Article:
In this prospering commercial center, economic power resided with the wealthy townspeople. Artistic patronage and production no longer belonged only to the ruling elite but reflected diverse tastes and values. A new urban culture developed, valuing the cultivation of leisure that was celebrated in annual festivals, famous local sites, the theater, and pleasure quarters. The rich urban experience and the landscape of the time were documented byukiyo-e, or "pictures of the floating world," including woodblock prints like Hiroshige's One Hundred Famous Views of Edo. Since they could be purchased inexpensively—one print cost the same as a bowl of noodles—refined images became accessible to a wide audience.
Hiroshige was born a low-ranking member of the samurai class. He inherited his father's official post within the shogunal fire-fighting organization (jōbikeshi), which protected Edo castle and the residences of the shogun's retainers. The majority of samurai retainers lived in chronic poverty and were forced to take side jobs to supplement their meager stipends. At age thirty-one, Hiroshige began to study under the ukiyo-emaster Utagawa Toyohiro, who gave him the artist's name by which he is remembered. He subsequently led a very successful career in designing series of color landscape prints, such as the famous Fifty-three Stations of the Tokaido, 1832, and was considered the foremost artist of topographical prints, best known for capturing the atmospheric effects of place and season.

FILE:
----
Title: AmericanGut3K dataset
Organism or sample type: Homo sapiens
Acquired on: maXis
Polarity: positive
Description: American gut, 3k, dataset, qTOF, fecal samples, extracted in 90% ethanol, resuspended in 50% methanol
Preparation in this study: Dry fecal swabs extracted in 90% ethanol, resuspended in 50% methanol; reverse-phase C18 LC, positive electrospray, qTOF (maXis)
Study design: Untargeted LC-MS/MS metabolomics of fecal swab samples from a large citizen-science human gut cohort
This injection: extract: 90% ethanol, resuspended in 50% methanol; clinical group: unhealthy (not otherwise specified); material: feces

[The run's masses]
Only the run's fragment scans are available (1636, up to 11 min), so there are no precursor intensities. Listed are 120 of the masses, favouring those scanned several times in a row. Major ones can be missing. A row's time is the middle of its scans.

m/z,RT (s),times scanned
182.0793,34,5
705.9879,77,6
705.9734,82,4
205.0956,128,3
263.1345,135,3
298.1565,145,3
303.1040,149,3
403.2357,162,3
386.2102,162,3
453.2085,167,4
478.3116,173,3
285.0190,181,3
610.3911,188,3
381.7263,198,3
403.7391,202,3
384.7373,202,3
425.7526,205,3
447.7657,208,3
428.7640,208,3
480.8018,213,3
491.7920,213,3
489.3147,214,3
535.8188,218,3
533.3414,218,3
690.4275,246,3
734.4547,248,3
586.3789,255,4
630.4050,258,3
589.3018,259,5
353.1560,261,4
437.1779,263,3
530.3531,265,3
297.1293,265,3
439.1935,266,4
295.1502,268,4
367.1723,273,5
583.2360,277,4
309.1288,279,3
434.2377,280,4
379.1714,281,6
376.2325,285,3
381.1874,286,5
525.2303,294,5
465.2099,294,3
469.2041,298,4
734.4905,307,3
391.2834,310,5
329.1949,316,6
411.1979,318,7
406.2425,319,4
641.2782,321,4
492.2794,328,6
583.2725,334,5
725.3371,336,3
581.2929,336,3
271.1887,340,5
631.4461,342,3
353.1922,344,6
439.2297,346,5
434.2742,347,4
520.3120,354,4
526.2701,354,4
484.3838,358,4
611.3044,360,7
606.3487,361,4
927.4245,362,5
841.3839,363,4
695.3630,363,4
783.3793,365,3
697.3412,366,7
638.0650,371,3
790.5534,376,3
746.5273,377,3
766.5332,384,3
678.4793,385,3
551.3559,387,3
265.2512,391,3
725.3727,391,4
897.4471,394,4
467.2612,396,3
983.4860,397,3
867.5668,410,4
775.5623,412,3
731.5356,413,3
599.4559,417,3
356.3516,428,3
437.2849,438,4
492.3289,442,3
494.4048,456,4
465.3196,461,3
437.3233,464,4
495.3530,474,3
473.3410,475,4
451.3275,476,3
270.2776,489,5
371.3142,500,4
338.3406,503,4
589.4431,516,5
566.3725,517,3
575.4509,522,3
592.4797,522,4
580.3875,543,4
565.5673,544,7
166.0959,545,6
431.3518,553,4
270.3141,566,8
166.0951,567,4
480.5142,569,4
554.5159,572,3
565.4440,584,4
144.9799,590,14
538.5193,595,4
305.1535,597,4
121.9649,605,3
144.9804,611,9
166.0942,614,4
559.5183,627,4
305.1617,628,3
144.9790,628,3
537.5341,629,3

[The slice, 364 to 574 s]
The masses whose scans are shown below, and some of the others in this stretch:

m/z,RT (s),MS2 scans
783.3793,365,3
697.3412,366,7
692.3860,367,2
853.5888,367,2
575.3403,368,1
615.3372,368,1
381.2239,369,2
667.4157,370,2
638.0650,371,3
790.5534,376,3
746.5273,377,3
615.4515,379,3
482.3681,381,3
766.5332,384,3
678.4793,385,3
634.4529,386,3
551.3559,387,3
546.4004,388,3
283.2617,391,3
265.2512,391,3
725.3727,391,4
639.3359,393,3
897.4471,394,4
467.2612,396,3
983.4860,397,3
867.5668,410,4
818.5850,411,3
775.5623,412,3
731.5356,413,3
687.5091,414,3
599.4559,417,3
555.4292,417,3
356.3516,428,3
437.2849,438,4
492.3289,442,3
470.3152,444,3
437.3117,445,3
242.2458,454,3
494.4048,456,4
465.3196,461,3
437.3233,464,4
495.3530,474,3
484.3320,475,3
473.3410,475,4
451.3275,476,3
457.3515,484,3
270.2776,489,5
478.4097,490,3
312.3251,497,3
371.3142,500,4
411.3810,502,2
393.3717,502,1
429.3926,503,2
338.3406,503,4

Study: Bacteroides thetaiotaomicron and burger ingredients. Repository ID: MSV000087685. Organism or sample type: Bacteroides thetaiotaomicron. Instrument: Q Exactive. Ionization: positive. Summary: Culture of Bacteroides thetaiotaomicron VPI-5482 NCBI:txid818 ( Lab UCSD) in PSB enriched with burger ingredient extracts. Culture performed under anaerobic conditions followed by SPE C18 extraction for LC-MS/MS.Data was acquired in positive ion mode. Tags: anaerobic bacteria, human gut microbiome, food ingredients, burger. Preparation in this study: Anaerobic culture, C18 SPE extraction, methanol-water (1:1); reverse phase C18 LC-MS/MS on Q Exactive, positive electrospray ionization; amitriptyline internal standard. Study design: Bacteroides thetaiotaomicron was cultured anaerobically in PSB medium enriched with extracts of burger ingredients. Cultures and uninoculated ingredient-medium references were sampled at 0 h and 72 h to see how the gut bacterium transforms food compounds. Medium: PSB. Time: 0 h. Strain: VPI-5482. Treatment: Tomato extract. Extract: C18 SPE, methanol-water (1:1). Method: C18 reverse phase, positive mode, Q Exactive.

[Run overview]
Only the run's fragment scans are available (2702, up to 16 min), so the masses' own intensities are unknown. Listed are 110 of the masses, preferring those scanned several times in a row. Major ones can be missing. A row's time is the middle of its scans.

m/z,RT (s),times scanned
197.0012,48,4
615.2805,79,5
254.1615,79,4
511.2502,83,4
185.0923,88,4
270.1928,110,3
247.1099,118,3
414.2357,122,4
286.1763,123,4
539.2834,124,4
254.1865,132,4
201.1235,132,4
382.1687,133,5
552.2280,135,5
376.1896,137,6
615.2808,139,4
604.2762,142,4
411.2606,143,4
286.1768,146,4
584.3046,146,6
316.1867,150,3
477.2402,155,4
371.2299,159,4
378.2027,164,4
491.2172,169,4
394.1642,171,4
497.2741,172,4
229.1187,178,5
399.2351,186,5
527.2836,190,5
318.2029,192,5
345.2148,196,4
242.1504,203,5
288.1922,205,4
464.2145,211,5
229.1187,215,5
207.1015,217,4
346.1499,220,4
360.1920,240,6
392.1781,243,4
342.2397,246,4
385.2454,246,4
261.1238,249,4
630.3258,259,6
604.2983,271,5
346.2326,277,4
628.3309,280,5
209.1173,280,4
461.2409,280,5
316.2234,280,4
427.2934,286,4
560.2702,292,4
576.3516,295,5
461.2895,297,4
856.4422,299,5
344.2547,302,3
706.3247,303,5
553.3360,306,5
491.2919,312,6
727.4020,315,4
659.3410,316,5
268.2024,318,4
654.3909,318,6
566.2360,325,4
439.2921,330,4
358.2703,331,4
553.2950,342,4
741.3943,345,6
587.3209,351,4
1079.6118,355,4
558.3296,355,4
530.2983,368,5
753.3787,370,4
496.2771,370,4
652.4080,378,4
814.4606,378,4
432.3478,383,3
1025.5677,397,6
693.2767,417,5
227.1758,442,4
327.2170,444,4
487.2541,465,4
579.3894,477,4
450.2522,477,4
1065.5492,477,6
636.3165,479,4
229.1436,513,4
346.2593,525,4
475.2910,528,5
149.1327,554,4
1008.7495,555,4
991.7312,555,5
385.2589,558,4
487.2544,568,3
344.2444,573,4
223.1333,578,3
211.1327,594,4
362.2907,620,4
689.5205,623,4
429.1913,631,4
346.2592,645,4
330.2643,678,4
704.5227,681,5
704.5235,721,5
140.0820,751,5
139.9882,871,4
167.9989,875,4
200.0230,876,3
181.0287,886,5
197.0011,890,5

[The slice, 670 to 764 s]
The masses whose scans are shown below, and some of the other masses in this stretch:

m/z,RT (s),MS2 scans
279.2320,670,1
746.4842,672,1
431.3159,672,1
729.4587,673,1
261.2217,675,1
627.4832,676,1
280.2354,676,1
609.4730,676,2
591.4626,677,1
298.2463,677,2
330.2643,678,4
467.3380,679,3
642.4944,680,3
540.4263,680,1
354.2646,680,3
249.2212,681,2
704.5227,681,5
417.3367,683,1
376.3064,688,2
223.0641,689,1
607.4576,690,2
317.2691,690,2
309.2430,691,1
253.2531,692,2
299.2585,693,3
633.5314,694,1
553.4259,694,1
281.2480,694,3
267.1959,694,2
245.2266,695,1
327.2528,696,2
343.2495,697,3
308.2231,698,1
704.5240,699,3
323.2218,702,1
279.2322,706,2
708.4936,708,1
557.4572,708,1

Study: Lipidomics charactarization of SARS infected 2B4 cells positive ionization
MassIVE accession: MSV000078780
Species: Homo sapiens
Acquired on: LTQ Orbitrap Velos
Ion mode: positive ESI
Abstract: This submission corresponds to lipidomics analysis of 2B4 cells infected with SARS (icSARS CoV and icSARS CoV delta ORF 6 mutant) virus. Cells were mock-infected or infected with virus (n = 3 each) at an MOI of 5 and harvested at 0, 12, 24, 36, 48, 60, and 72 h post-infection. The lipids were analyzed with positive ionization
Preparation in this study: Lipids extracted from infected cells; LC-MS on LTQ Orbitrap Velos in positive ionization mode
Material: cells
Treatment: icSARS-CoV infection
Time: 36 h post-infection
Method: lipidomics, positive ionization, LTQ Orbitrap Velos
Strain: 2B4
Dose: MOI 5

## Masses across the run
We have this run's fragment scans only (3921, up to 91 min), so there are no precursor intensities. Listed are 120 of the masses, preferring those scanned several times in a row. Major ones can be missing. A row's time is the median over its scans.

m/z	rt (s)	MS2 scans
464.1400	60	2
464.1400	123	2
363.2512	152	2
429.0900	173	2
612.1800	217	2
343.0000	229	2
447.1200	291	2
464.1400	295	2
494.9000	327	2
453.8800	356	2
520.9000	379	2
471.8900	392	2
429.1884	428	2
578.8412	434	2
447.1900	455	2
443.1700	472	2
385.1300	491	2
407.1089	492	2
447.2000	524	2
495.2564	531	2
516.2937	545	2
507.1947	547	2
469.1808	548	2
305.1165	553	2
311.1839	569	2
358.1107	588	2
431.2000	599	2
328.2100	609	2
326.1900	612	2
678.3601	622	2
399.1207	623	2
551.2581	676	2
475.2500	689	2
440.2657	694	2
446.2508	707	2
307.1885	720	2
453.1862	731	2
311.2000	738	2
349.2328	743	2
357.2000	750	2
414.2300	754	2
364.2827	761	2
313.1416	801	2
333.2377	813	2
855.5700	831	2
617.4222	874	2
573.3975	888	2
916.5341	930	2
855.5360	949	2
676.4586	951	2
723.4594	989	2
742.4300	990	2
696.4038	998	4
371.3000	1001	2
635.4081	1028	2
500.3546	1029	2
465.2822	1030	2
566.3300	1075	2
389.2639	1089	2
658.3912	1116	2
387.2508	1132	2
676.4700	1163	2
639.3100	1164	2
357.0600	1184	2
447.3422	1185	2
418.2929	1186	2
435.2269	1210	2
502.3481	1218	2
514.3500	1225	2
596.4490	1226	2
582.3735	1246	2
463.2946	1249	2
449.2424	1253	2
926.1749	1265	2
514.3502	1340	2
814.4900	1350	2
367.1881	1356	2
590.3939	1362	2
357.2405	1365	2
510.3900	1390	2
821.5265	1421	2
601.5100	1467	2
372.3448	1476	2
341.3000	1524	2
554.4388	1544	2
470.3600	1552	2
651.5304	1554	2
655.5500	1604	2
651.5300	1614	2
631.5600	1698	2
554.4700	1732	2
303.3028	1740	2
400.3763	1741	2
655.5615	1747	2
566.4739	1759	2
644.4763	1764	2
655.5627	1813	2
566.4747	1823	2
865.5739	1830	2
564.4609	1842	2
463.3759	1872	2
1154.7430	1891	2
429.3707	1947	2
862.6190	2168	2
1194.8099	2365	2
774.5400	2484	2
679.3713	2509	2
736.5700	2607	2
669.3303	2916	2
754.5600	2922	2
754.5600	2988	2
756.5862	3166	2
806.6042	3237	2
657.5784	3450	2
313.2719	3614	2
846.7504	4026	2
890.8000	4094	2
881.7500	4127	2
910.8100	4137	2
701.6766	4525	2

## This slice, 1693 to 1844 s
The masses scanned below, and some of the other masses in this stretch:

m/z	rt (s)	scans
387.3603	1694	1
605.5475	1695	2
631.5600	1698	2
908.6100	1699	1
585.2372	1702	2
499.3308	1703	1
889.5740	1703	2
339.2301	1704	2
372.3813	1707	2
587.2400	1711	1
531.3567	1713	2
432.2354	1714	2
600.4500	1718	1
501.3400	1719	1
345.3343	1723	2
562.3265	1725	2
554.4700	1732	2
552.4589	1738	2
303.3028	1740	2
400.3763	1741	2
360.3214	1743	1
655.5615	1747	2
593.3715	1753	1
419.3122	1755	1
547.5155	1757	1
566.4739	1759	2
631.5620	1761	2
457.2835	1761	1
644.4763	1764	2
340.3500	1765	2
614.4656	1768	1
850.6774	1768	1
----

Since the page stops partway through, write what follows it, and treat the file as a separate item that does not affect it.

Only a few years after commodore Matthew Perry's mission to open Japan to the West in 1853–54, Hiroshige produced the most ambitious series of his career; prior to this work, landscape print series never attempted so many individual views. Issued between 1856 and 1858, One Hundred Famous Views of Edo was called Hiroshige's "grand farewell performance," since he died in 1858, during a cholera epidemic. The series, actually comprising 118 prints, remains not only the last great work of Japan's most celebrated artist of the landscape print but also a precious record of the appearance, and spirit, of Edo at the culmination of more than two centuries of uninterrupted peace and prosperity.